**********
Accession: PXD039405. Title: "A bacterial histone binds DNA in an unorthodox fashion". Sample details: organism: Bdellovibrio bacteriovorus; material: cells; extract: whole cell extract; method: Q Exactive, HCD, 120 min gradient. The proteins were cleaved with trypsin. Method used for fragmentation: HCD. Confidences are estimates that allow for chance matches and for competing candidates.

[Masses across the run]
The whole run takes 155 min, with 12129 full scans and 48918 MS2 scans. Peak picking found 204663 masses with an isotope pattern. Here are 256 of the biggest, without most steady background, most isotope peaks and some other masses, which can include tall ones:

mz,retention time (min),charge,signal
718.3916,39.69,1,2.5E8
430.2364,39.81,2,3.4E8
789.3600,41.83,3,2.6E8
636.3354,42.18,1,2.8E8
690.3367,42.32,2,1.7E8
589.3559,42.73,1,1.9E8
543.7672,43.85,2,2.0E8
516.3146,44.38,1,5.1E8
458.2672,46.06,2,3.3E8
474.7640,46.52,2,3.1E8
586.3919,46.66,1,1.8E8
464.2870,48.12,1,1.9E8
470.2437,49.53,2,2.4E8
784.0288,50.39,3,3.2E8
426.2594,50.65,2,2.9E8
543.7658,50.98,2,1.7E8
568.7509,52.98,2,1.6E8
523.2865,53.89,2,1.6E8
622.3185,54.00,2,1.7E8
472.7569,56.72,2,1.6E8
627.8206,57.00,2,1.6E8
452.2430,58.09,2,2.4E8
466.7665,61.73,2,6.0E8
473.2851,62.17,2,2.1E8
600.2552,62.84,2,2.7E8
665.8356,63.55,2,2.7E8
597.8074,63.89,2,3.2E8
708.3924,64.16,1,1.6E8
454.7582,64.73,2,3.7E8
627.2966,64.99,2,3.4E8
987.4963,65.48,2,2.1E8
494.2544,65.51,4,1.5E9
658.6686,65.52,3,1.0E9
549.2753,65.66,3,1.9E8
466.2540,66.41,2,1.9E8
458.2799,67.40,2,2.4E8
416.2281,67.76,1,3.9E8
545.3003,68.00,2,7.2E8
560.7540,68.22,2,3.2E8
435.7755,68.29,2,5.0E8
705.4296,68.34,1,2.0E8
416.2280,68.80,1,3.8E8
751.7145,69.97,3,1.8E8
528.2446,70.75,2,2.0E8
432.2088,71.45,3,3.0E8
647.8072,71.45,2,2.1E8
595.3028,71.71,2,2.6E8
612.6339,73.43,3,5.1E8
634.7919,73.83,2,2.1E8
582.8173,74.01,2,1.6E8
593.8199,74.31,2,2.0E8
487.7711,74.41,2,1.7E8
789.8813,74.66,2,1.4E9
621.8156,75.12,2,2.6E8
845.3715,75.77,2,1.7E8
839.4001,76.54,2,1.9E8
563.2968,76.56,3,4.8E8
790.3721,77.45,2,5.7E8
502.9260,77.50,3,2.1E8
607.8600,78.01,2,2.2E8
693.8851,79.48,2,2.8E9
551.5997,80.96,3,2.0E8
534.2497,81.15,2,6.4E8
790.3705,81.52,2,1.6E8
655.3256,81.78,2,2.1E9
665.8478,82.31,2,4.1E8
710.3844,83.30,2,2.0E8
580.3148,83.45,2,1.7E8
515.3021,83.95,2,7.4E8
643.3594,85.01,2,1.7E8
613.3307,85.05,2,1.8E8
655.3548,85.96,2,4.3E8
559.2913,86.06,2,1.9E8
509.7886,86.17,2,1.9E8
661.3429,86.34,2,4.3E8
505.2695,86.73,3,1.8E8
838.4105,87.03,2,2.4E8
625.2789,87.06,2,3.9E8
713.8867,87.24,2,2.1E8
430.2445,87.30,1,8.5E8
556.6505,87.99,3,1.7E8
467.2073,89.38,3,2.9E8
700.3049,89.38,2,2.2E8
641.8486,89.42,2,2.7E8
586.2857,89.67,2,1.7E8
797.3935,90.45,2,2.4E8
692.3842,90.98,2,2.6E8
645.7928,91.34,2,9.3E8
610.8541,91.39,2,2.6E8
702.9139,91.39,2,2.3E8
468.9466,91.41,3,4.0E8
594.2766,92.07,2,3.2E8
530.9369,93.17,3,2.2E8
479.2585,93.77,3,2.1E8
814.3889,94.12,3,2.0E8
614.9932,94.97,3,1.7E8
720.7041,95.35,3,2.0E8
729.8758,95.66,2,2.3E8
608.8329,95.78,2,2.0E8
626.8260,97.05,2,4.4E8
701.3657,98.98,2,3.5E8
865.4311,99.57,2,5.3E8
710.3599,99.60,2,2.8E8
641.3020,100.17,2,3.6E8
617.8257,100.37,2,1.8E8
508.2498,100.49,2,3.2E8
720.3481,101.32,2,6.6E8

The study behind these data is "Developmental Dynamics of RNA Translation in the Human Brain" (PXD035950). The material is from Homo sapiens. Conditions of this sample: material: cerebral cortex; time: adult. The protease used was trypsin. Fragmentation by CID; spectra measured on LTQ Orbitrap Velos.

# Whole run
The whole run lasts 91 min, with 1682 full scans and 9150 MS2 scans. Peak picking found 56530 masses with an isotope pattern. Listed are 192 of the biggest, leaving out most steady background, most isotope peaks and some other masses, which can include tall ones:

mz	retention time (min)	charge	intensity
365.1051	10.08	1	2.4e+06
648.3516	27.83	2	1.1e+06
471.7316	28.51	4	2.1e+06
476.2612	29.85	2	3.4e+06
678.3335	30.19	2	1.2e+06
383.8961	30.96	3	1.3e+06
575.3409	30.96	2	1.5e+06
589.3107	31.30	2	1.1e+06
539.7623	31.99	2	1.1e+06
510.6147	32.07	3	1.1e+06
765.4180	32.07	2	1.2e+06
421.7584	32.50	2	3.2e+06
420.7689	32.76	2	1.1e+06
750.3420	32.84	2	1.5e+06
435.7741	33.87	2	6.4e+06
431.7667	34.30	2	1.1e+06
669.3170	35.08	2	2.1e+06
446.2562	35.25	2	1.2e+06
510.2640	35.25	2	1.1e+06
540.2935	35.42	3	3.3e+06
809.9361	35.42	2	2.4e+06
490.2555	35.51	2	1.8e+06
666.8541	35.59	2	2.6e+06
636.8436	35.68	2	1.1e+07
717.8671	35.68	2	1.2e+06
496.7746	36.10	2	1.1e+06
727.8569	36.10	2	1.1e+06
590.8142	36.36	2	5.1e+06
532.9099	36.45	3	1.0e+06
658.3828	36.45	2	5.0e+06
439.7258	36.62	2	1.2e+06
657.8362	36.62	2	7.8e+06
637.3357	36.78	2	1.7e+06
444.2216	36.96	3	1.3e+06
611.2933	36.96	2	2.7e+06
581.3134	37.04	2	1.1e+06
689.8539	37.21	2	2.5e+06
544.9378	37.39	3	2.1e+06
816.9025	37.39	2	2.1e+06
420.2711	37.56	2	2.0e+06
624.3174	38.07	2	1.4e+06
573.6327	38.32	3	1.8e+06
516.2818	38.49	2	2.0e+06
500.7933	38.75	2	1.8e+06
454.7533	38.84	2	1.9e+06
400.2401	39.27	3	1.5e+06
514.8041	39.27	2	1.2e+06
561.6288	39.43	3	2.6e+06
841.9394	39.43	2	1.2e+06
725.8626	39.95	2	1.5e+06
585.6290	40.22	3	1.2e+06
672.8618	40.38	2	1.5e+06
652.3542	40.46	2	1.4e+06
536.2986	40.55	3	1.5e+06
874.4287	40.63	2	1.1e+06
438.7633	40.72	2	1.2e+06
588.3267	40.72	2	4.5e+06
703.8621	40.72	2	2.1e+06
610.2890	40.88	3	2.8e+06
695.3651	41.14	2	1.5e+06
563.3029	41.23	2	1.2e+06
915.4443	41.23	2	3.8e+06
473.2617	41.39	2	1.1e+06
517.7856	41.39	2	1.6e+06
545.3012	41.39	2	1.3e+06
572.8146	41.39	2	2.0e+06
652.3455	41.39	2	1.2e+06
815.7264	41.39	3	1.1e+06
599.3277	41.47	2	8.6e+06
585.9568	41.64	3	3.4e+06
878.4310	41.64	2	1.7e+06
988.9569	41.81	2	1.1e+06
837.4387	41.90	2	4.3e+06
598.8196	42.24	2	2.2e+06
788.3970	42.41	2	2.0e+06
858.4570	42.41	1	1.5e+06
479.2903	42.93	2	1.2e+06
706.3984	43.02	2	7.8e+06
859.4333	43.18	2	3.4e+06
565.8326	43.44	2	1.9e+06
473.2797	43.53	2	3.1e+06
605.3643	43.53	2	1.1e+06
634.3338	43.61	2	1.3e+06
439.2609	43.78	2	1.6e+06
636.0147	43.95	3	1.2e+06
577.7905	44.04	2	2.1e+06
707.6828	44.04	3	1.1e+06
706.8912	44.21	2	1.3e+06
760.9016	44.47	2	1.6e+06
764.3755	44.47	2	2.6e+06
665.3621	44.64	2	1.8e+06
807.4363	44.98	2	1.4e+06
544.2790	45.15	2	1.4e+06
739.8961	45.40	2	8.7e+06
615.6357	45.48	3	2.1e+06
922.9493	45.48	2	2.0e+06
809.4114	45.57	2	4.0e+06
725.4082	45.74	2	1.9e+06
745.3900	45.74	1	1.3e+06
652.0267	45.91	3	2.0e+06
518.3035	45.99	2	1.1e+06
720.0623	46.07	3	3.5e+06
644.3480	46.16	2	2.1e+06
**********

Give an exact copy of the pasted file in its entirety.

Accession: PXD039405. Title: "A bacterial histone binds DNA in an unorthodox fashion". Sample details: organism: Bdellovibrio bacteriovorus; material: cells; extract: whole cell extract; method: Q Exactive, HCD, 120 min gradient. The proteins were cleaved with trypsin. Method used for fragmentation: HCD. Confidences are estimates that allow for chance matches and for competing candidates.

[Masses across the run]
The whole run takes 155 min, with 12129 full scans and 48918 MS2 scans. Peak picking found 204663 masses with an isotope pattern. Here are 256 of the biggest, without most steady background, most isotope peaks and some other masses, which can include tall ones:

mz,retention time (min),charge,signal
718.3916,39.69,1,2.5E8
430.2364,39.81,2,3.4E8
789.3600,41.83,3,2.6E8
636.3354,42.18,1,2.8E8
690.3367,42.32,2,1.7E8
589.3559,42.73,1,1.9E8
543.7672,43.85,2,2.0E8
516.3146,44.38,1,5.1E8
458.2672,46.06,2,3.3E8
474.7640,46.52,2,3.1E8
586.3919,46.66,1,1.8E8
464.2870,48.12,1,1.9E8
470.2437,49.53,2,2.4E8
784.0288,50.39,3,3.2E8
426.2594,50.65,2,2.9E8
543.7658,50.98,2,1.7E8
568.7509,52.98,2,1.6E8
523.2865,53.89,2,1.6E8
622.3185,54.00,2,1.7E8
472.7569,56.72,2,1.6E8
627.8206,57.00,2,1.6E8
452.2430,58.09,2,2.4E8
466.7665,61.73,2,6.0E8
473.2851,62.17,2,2.1E8
600.2552,62.84,2,2.7E8
665.8356,63.55,2,2.7E8
597.8074,63.89,2,3.2E8
708.3924,64.16,1,1.6E8
454.7582,64.73,2,3.7E8
627.2966,64.99,2,3.4E8
987.4963,65.48,2,2.1E8
494.2544,65.51,4,1.5E9
658.6686,65.52,3,1.0E9
549.2753,65.66,3,1.9E8
466.2540,66.41,2,1.9E8
458.2799,67.40,2,2.4E8
416.2281,67.76,1,3.9E8
545.3003,68.00,2,7.2E8
560.7540,68.22,2,3.2E8
435.7755,68.29,2,5.0E8
705.4296,68.34,1,2.0E8
416.2280,68.80,1,3.8E8
751.7145,69.97,3,1.8E8
528.2446,70.75,2,2.0E8
432.2088,71.45,3,3.0E8
647.8072,71.45,2,2.1E8
595.3028,71.71,2,2.6E8
612.6339,73.43,3,5.1E8
634.7919,73.83,2,2.1E8
582.8173,74.01,2,1.6E8
593.8199,74.31,2,2.0E8
487.7711,74.41,2,1.7E8
789.8813,74.66,2,1.4E9
621.8156,75.12,2,2.6E8
845.3715,75.77,2,1.7E8
839.4001,76.54,2,1.9E8
563.2968,76.56,3,4.8E8
790.3721,77.45,2,5.7E8
502.9260,77.50,3,2.1E8
607.8600,78.01,2,2.2E8
693.8851,79.48,2,2.8E9
551.5997,80.96,3,2.0E8
534.2497,81.15,2,6.4E8
790.3705,81.52,2,1.6E8
655.3256,81.78,2,2.1E9
665.8478,82.31,2,4.1E8
710.3844,83.30,2,2.0E8
580.3148,83.45,2,1.7E8
515.3021,83.95,2,7.4E8
643.3594,85.01,2,1.7E8
613.3307,85.05,2,1.8E8
655.3548,85.96,2,4.3E8
559.2913,86.06,2,1.9E8
509.7886,86.17,2,1.9E8
661.3429,86.34,2,4.3E8
505.2695,86.73,3,1.8E8
838.4105,87.03,2,2.4E8
625.2789,87.06,2,3.9E8
713.8867,87.24,2,2.1E8
430.2445,87.30,1,8.5E8
556.6505,87.99,3,1.7E8
467.2073,89.38,3,2.9E8
700.3049,89.38,2,2.2E8
641.8486,89.42,2,2.7E8
586.2857,89.67,2,1.7E8
797.3935,90.45,2,2.4E8
692.3842,90.98,2,2.6E8
645.7928,91.34,2,9.3E8
610.8541,91.39,2,2.6E8
702.9139,91.39,2,2.3E8
468.9466,91.41,3,4.0E8
594.2766,92.07,2,3.2E8
530.9369,93.17,3,2.2E8
479.2585,93.77,3,2.1E8
814.3889,94.12,3,2.0E8
614.9932,94.97,3,1.7E8
720.7041,95.35,3,2.0E8
729.8758,95.66,2,2.3E8
608.8329,95.78,2,2.0E8
626.8260,97.05,2,4.4E8
701.3657,98.98,2,3.5E8
865.4311,99.57,2,5.3E8
710.3599,99.60,2,2.8E8
641.3020,100.17,2,3.6E8
617.8257,100.37,2,1.8E8
508.2498,100.49,2,3.2E8
720.3481,101.32,2,6.6E8

The study behind these data is "Developmental Dynamics of RNA Translation in the Human Brain" (PXD035950). The material is from Homo sapiens. Conditions of this sample: material: cerebral cortex; time: adult. The protease used was trypsin. Fragmentation by CID; spectra measured on LTQ Orbitrap Velos.

# Whole run
The whole run lasts 91 min, with 1682 full scans and 9150 MS2 scans. Peak picking found 56530 masses with an isotope pattern. Listed are 192 of the biggest, leaving out most steady background, most isotope peaks and some other masses, which can include tall ones:

mz	retention time (min)	charge	intensity
365.1051	10.08	1	2.4e+06
648.3516	27.83	2	1.1e+06
471.7316	28.51	4	2.1e+06
476.2612	29.85	2	3.4e+06
678.3335	30.19	2	1.2e+06
383.8961	30.96	3	1.3e+06
575.3409	30.96	2	1.5e+06
589.3107	31.30	2	1.1e+06
539.7623	31.99	2	1.1e+06
510.6147	32.07	3	1.1e+06
765.4180	32.07	2	1.2e+06
421.7584	32.50	2	3.2e+06
420.7689	32.76	2	1.1e+06
750.3420	32.84	2	1.5e+06
435.7741	33.87	2	6.4e+06
431.7667	34.30	2	1.1e+06
669.3170	35.08	2	2.1e+06
446.2562	35.25	2	1.2e+06
510.2640	35.25	2	1.1e+06
540.2935	35.42	3	3.3e+06
809.9361	35.42	2	2.4e+06
490.2555	35.51	2	1.8e+06
666.8541	35.59	2	2.6e+06
636.8436	35.68	2	1.1e+07
717.8671	35.68	2	1.2e+06
496.7746	36.10	2	1.1e+06
727.8569	36.10	2	1.1e+06
590.8142	36.36	2	5.1e+06
532.9099	36.45	3	1.0e+06
658.3828	36.45	2	5.0e+06
439.7258	36.62	2	1.2e+06
657.8362	36.62	2	7.8e+06
637.3357	36.78	2	1.7e+06
444.2216	36.96	3	1.3e+06
611.2933	36.96	2	2.7e+06
581.3134	37.04	2	1.1e+06
689.8539	37.21	2	2.5e+06
544.9378	37.39	3	2.1e+06
816.9025	37.39	2	2.1e+06
420.2711	37.56	2	2.0e+06
624.3174	38.07	2	1.4e+06
573.6327	38.32	3	1.8e+06
516.2818	38.49	2	2.0e+06
500.7933	38.75	2	1.8e+06
454.7533	38.84	2	1.9e+06
400.2401	39.27	3	1.5e+06
514.8041	39.27	2	1.2e+06
561.6288	39.43	3	2.6e+06
841.9394	39.43	2	1.2e+06
725.8626	39.95	2	1.5e+06
585.6290	40.22	3	1.2e+06
672.8618	40.38	2	1.5e+06
652.3542	40.46	2	1.4e+06
536.2986	40.55	3	1.5e+06
874.4287	40.63	2	1.1e+06
438.7633	40.72	2	1.2e+06
588.3267	40.72	2	4.5e+06
703.8621	40.72	2	2.1e+06
610.2890	40.88	3	2.8e+06
695.3651	41.14	2	1.5e+06
563.3029	41.23	2	1.2e+06
915.4443	41.23	2	3.8e+06
473.2617	41.39	2	1.1e+06
517.7856	41.39	2	1.6e+06
545.3012	41.39	2	1.3e+06
572.8146	41.39	2	2.0e+06
652.3455	41.39	2	1.2e+06
815.7264	41.39	3	1.1e+06
599.3277	41.47	2	8.6e+06
585.9568	41.64	3	3.4e+06
878.4310	41.64	2	1.7e+06
988.9569	41.81	2	1.1e+06
837.4387	41.90	2	4.3e+06
598.8196	42.24	2	2.2e+06
788.3970	42.41	2	2.0e+06
858.4570	42.41	1	1.5e+06
479.2903	42.93	2	1.2e+06
706.3984	43.02	2	7.8e+06
859.4333	43.18	2	3.4e+06
565.8326	43.44	2	1.9e+06
473.2797	43.53	2	3.1e+06
605.3643	43.53	2	1.1e+06
634.3338	43.61	2	1.3e+06
439.2609	43.78	2	1.6e+06
636.0147	43.95	3	1.2e+06
577.7905	44.04	2	2.1e+06
707.6828	44.04	3	1.1e+06
706.8912	44.21	2	1.3e+06
760.9016	44.47	2	1.6e+06
764.3755	44.47	2	2.6e+06
665.3621	44.64	2	1.8e+06
807.4363	44.98	2	1.4e+06
544.2790	45.15	2	1.4e+06
739.8961	45.40	2	8.7e+06
615.6357	45.48	3	2.1e+06
922.9493	45.48	2	2.0e+06
809.4114	45.57	2	4.0e+06
725.4082	45.74	2	1.9e+06
745.3900	45.74	1	1.3e+06
652.0267	45.91	3	2.0e+06
518.3035	45.99	2	1.1e+06
720.0623	46.07	3	3.5e+06
644.3480	46.16	2	2.1e+06